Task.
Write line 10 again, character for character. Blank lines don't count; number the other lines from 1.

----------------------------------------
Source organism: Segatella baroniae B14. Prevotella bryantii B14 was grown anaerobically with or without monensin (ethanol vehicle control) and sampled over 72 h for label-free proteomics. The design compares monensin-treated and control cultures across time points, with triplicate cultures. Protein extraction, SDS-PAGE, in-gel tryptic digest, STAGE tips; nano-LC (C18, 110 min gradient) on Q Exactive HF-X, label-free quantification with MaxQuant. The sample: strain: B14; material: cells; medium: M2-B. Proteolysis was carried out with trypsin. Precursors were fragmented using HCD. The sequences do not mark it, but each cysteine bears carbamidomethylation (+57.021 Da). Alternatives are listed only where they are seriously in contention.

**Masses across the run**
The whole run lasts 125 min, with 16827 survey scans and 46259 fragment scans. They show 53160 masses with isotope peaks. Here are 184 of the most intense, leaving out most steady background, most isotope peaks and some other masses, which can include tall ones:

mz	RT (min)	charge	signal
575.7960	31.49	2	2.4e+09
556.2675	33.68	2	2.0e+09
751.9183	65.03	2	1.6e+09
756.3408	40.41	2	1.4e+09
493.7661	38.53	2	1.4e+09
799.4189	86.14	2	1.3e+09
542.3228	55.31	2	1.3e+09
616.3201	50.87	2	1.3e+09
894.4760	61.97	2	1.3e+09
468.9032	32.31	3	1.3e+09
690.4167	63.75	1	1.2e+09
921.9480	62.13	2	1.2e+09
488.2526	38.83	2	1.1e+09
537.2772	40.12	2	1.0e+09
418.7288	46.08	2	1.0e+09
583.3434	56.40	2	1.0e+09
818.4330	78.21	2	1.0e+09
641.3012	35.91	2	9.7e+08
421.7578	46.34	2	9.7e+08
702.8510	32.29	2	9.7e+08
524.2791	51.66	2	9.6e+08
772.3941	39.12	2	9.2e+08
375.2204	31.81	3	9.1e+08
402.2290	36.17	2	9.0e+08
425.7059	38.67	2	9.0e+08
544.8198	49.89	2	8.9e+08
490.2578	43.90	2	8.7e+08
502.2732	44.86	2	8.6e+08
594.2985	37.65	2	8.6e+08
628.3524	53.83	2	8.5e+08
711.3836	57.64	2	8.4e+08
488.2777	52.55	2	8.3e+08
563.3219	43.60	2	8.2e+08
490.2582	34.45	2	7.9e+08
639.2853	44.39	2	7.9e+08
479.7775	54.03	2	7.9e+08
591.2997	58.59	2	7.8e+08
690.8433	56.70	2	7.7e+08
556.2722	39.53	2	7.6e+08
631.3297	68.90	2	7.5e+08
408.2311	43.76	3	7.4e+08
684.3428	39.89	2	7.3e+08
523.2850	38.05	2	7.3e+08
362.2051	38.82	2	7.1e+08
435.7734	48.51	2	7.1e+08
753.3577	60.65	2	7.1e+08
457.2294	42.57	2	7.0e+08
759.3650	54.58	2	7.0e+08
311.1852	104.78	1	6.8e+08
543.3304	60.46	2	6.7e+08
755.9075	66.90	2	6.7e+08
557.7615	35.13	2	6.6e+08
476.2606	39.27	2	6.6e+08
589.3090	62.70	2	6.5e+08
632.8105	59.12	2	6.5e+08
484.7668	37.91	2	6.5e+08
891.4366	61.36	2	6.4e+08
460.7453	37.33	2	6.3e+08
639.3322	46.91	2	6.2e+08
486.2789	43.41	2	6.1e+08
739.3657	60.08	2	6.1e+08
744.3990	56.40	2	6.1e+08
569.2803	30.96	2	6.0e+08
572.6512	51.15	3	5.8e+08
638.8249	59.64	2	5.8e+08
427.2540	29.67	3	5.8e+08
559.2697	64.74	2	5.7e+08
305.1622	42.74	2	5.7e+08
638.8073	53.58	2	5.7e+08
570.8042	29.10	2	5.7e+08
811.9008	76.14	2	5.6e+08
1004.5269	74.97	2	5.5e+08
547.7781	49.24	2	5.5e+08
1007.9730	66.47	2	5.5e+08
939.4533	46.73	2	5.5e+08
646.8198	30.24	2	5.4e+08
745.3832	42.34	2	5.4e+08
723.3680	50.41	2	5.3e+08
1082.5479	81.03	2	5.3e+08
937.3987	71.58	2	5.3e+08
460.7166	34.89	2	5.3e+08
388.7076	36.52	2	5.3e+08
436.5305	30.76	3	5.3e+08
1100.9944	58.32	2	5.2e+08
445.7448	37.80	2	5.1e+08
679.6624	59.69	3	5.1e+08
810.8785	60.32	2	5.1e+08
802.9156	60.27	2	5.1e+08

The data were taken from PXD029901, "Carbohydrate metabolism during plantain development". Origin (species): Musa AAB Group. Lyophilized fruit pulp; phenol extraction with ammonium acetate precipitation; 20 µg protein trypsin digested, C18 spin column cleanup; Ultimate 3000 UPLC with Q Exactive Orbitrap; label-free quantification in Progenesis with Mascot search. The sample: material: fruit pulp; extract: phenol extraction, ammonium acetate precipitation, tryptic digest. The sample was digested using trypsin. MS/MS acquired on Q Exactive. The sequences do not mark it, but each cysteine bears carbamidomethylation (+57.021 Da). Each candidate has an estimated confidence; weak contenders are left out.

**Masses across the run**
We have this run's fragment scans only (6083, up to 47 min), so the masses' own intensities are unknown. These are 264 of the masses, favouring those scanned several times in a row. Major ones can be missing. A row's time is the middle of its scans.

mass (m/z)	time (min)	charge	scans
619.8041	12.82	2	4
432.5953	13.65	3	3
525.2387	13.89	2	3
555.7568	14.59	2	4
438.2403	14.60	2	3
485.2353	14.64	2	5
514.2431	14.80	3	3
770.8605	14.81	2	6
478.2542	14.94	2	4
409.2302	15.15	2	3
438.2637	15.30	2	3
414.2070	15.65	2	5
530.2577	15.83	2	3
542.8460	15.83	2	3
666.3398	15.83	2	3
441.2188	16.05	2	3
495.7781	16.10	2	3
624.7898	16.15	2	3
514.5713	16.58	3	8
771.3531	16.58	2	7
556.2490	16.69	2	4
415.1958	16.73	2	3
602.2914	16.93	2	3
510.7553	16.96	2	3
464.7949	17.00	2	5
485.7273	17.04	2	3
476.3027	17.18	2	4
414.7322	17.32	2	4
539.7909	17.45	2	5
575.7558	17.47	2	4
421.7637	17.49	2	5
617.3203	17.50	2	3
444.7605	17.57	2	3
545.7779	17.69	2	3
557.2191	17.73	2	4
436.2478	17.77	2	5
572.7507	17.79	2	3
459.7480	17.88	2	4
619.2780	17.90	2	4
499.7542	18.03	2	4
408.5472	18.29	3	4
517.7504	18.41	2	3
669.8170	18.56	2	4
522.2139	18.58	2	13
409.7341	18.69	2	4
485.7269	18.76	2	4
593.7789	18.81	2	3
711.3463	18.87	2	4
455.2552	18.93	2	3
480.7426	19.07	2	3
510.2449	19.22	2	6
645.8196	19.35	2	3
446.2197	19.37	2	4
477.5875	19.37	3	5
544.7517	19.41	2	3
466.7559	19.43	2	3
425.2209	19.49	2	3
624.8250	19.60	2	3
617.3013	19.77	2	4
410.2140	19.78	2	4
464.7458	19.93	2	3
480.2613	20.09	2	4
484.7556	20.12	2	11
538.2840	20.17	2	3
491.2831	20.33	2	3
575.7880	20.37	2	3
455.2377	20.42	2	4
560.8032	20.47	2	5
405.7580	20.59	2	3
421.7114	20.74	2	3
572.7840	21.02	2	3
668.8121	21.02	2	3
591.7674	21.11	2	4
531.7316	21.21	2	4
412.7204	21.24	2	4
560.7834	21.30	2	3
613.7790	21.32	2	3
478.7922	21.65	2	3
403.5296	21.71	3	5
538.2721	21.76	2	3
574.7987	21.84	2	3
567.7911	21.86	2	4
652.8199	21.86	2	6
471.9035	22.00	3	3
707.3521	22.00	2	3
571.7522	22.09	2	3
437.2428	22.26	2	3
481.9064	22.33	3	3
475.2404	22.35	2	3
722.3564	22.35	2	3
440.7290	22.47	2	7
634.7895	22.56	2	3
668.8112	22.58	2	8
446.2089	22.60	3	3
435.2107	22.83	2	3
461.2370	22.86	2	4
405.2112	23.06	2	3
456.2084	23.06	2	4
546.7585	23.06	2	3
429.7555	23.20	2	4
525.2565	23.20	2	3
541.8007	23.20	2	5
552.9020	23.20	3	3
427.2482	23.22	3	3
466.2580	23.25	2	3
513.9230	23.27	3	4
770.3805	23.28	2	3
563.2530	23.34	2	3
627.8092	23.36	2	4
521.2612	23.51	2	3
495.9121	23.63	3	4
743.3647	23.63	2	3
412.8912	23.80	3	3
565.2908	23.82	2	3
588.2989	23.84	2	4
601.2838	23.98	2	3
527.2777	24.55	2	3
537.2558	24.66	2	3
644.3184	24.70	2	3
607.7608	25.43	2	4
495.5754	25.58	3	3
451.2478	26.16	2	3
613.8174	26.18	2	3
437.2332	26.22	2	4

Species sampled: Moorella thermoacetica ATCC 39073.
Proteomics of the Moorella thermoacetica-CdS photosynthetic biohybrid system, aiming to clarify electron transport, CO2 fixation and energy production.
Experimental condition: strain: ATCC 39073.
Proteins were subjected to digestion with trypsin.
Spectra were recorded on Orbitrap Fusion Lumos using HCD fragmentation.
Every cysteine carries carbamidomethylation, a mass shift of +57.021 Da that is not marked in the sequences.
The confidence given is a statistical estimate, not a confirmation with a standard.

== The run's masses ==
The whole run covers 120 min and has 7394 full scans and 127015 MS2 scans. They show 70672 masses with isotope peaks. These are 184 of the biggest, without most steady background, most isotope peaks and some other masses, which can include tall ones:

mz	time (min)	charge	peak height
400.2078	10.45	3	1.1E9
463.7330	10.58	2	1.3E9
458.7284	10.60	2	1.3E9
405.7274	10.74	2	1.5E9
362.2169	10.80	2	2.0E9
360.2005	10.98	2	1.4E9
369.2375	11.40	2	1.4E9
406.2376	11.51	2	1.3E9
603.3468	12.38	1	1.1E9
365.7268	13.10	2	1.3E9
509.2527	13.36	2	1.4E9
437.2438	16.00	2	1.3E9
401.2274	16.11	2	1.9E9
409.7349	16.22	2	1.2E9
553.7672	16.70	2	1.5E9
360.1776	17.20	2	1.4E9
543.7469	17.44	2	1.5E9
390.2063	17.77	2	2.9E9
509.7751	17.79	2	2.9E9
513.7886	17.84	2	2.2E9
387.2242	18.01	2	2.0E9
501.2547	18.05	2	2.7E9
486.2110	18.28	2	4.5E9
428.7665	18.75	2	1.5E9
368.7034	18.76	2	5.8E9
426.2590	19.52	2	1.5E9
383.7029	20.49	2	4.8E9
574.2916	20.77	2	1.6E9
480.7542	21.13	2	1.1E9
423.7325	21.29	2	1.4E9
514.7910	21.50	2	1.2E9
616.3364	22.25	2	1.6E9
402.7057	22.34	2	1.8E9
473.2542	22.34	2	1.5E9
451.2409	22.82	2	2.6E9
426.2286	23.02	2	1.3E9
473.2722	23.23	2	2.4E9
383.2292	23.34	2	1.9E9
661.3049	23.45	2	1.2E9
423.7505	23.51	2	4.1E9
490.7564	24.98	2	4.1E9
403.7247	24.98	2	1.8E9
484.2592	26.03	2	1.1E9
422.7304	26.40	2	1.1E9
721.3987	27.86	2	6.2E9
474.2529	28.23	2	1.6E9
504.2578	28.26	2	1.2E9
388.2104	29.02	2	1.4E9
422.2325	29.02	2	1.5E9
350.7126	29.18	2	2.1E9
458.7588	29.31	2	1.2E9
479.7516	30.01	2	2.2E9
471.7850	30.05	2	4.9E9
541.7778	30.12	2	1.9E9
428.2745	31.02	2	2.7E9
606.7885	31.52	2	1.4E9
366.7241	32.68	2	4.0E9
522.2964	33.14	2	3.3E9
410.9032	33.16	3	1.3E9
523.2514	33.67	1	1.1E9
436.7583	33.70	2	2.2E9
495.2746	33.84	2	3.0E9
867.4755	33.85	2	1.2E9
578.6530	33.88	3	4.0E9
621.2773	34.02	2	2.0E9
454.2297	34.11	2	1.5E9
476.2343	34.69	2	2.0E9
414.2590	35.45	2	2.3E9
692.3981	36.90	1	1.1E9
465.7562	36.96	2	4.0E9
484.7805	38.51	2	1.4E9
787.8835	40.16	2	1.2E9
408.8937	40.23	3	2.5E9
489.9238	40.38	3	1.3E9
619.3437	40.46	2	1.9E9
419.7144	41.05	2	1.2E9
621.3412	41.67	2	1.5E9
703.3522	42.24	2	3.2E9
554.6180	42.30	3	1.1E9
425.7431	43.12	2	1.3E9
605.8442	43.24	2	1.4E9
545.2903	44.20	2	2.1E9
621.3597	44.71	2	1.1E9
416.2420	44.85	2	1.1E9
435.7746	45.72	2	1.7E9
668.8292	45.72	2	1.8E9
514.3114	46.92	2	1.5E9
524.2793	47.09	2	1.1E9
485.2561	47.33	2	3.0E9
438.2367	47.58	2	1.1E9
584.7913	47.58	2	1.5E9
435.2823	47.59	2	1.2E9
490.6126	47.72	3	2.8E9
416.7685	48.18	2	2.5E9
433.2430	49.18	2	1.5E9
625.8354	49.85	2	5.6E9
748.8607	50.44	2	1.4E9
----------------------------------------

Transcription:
799.4189	86.14	2	1.3e+09